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Economy killed First Edition’s business: Owner

A 50-year-old Flushing line cook is facing a tough job market after First Edition Bistro, a longtime Bell Boulevard bar and restaurant where he had worked since the early 1990s, shut down earlier this month after 61 years because the struggling economy had caused business to decline.

Lorenzo Castillo, who worked as a line cook at Bayside’s First Edition, said he was having difficulty finding work after losing his job last week.

“I’ve worked here for 17 years,” he said Tuesday as he helped clean out the restaurant. “Now, I’m looking for something to do. I have credit card bills to pay. I have no job and it’s almost Christmas. I’ve been looking for work, but no one is hiring right now.”

Rick Ritacco, who co-owned the eatery with his brother, Robert Ritacco, and sister, Margie Mercado, said the restaurant had been founded at 41-08 Bell Blvd. in 1948 by his father, Angelo Ritacco, and grandfather, James Pascale. On Dec. 7, First Edition closed its doors permanently.

“The business over the last two years had taken a hit,” Ritacco said. “We didn’t believe an investment would pay off. Last week was very sad. It was like a death. I’ll miss Bayside. When you’ve been here so long, you become part of the community.”

The bistro, which was next to Bell Boulevard’s Long Island Rail Road station, served hamburgers, pizza, wraps, pasta, salads, all-day breakfast and fish, but it was known best for its hot wings. First Edition also had seven big-screen televisions and 70 smaller TVs, which drew sports fans to the bar to watch football, Yankees and Mets games.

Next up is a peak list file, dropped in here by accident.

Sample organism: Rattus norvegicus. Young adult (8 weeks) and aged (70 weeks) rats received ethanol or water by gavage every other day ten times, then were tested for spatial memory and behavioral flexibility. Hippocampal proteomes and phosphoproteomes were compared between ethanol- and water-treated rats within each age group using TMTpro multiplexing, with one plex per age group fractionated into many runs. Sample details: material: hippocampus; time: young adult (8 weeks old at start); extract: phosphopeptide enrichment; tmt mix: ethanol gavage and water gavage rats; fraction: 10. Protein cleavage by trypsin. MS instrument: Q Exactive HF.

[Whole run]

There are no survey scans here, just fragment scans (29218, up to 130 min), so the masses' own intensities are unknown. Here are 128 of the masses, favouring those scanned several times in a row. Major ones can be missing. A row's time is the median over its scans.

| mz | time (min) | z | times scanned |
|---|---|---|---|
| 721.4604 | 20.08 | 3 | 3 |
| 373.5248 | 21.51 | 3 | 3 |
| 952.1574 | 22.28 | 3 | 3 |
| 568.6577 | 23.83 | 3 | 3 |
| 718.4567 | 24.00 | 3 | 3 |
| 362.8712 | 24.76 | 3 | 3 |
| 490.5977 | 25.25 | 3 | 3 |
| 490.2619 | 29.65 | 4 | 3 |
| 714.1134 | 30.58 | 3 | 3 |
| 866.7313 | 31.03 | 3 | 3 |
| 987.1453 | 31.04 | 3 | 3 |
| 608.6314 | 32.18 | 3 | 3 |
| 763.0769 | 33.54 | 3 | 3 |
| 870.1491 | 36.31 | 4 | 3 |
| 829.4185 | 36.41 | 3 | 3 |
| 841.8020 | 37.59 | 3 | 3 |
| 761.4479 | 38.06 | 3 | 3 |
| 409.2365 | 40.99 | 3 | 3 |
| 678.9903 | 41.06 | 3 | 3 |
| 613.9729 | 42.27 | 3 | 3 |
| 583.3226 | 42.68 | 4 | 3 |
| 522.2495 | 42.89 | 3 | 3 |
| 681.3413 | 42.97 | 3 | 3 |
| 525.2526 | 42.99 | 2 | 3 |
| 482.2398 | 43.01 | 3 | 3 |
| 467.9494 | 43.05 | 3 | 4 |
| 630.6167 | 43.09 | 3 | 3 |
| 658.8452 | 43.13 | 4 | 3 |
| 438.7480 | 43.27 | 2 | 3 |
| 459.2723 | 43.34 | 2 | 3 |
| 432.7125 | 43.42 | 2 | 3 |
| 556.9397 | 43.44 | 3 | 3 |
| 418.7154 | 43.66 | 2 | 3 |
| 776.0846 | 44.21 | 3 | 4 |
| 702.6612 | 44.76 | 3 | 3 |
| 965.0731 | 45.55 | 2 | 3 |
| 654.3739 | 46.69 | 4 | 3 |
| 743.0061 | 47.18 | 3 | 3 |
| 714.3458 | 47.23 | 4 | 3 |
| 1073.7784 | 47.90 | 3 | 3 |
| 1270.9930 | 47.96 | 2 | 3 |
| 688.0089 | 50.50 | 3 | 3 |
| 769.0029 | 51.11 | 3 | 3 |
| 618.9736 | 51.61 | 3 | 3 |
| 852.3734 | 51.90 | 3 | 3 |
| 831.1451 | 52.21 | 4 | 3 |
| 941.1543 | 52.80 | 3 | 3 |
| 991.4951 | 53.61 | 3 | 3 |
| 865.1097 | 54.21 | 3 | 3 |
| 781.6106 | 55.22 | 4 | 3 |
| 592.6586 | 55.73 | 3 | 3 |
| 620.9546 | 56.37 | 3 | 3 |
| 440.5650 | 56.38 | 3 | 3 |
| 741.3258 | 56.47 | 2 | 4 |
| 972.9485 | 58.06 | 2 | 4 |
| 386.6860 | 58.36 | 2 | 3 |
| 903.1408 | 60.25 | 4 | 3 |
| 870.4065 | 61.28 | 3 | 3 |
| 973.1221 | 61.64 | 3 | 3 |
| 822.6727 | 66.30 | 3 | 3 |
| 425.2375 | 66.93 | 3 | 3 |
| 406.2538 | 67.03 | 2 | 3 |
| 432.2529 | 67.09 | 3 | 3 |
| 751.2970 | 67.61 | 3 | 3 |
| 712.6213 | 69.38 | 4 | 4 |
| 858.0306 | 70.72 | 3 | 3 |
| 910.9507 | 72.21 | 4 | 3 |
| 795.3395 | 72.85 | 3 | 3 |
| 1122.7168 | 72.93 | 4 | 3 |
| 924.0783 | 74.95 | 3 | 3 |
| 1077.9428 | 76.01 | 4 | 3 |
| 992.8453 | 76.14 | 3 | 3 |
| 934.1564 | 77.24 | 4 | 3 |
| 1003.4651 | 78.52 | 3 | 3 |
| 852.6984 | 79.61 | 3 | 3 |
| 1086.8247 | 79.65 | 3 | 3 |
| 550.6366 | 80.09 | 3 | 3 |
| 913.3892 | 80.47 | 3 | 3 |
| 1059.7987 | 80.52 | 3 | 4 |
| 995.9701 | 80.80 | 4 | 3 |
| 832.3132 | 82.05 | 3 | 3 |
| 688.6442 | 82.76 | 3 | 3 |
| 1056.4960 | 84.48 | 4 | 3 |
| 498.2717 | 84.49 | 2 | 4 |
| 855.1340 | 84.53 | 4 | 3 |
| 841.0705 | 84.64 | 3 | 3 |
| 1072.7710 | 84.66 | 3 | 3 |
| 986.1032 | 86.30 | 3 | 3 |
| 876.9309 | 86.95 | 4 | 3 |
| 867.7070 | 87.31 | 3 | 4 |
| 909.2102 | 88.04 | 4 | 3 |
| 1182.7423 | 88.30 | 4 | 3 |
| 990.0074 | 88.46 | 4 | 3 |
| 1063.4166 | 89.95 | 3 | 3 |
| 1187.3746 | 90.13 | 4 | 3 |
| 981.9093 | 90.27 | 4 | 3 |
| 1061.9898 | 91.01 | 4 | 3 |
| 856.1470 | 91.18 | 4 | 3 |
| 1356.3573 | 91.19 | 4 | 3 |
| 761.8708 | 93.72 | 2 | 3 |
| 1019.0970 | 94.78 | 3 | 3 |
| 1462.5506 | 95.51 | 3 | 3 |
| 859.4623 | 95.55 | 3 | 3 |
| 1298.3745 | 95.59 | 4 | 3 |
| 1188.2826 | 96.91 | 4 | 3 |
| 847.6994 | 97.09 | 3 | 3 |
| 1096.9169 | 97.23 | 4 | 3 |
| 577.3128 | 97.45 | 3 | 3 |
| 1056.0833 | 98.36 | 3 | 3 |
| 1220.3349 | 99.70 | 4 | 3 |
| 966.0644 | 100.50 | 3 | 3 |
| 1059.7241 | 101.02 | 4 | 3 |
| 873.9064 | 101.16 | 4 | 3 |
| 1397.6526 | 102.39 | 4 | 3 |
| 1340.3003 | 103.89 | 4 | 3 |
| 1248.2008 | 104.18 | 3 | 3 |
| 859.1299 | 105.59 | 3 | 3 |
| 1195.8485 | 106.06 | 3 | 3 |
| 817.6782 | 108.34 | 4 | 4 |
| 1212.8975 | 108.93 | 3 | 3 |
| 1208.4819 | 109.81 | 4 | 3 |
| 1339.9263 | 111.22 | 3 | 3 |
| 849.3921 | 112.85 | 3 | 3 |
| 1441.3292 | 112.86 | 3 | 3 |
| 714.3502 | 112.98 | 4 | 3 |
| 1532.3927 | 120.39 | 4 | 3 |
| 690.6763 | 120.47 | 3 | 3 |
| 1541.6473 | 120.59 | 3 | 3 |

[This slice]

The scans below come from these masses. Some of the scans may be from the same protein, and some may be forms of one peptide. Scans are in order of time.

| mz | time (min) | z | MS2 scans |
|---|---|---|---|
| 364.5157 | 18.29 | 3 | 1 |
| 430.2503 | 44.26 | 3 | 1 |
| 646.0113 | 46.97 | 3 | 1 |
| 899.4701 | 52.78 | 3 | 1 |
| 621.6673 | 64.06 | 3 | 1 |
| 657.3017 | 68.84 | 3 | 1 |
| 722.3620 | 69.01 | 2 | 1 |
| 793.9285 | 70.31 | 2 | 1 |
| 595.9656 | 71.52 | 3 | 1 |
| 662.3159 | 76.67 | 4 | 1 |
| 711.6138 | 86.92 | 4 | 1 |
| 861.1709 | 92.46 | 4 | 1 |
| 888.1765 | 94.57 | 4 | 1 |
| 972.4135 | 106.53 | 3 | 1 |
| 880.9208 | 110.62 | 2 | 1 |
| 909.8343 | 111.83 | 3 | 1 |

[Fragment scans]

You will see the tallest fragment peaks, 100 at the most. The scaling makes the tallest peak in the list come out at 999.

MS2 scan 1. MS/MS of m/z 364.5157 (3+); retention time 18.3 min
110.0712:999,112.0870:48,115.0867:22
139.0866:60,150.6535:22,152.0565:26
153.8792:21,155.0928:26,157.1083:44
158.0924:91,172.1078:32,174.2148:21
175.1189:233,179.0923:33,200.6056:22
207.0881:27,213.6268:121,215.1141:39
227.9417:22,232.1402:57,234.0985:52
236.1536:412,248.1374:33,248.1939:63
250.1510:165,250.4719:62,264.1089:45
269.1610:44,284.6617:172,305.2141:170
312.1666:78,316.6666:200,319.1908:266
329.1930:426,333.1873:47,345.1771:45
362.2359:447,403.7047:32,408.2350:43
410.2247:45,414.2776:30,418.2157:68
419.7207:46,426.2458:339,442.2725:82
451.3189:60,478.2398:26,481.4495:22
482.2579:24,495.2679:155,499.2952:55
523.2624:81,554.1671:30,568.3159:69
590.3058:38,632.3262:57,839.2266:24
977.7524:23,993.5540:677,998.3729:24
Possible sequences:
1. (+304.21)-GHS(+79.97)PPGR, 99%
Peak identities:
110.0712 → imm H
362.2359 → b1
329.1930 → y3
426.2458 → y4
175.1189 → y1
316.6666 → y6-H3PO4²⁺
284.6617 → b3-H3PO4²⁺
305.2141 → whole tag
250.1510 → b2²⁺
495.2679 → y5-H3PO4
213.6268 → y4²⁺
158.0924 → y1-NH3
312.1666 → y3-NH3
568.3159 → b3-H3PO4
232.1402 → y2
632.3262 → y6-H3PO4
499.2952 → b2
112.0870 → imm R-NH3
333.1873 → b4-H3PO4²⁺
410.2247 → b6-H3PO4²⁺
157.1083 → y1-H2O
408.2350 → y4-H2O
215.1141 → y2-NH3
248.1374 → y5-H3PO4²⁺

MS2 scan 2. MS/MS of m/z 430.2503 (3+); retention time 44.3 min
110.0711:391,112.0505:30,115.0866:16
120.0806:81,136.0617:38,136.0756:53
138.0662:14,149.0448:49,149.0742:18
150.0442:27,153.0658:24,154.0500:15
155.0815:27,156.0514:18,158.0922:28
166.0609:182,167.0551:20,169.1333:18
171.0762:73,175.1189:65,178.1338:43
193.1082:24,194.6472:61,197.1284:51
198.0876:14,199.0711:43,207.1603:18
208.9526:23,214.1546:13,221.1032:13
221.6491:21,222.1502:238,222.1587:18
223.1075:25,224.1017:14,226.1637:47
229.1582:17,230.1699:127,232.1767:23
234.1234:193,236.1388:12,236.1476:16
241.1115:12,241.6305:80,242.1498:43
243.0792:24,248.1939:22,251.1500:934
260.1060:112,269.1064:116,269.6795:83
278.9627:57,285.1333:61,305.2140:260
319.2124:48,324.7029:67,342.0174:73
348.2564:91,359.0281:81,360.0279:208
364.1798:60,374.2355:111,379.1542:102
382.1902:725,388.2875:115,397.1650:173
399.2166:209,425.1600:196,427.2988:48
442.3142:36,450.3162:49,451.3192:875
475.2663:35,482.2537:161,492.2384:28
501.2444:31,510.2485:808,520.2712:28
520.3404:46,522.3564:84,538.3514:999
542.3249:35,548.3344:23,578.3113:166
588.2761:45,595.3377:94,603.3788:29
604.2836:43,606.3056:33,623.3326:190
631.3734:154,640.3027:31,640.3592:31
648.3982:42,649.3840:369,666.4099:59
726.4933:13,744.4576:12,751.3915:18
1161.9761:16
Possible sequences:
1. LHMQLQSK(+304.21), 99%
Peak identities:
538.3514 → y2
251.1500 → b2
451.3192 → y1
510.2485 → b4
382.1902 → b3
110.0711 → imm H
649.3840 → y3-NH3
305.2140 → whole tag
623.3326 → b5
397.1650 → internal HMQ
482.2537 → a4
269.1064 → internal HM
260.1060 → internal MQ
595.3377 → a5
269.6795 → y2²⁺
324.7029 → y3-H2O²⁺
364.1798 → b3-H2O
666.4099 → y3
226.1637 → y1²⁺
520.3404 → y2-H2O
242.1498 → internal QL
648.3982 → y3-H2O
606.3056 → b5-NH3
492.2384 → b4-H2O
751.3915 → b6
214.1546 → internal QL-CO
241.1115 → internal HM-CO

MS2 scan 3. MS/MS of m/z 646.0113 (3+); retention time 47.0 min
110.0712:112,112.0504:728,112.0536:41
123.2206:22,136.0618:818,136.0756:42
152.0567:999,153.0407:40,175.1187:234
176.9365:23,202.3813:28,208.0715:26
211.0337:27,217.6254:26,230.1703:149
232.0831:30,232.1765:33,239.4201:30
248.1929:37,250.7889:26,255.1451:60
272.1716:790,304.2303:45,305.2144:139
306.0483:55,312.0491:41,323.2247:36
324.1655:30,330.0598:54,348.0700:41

First Edition, which had a dedicated local customer base, served food late into the night and often featured drink specials throughout the week.

But boxes packed with kitchen equipment were stacked inside the restaurant this week as its employees helped put a footnote to a vanished era.

“It was a very popular place to come to after 10 p.m. for half-price specials,” Ritacco said. “People would come at 1 or 2 a.m. for a bite to eat and a cocktail.”

Ritacco, who had previously headed the Bayside Kiwanis Club and been a member of the Bayside Business Association, said the economic downturn as well as a demographic change in Bayside ultimately led to First Edition’s closure. Now, the restaurateur has opened a new hot wings site called Wings Plus in Port Washington, L.I.

But he said more than 20 employees lost their jobs after his Bell Boulevard business was shuttered. Ritacco was only able to take one cook with him to his new site, which is significantly smaller than First Edition and focuses primarily on take-out orders.

A sign that thanked First Edition’s customers was posted in the restaurant’s window last week.

It read, “After serving the Bayside community for the past 61 years, First Edition has been forced to close our doors due to declining business brought on by the economic conditions of the past year.”

Reach reporter Nathan Duke by e-mail at nduke@cnglocal.com or by phone at 718-229-0300, Ext. 156.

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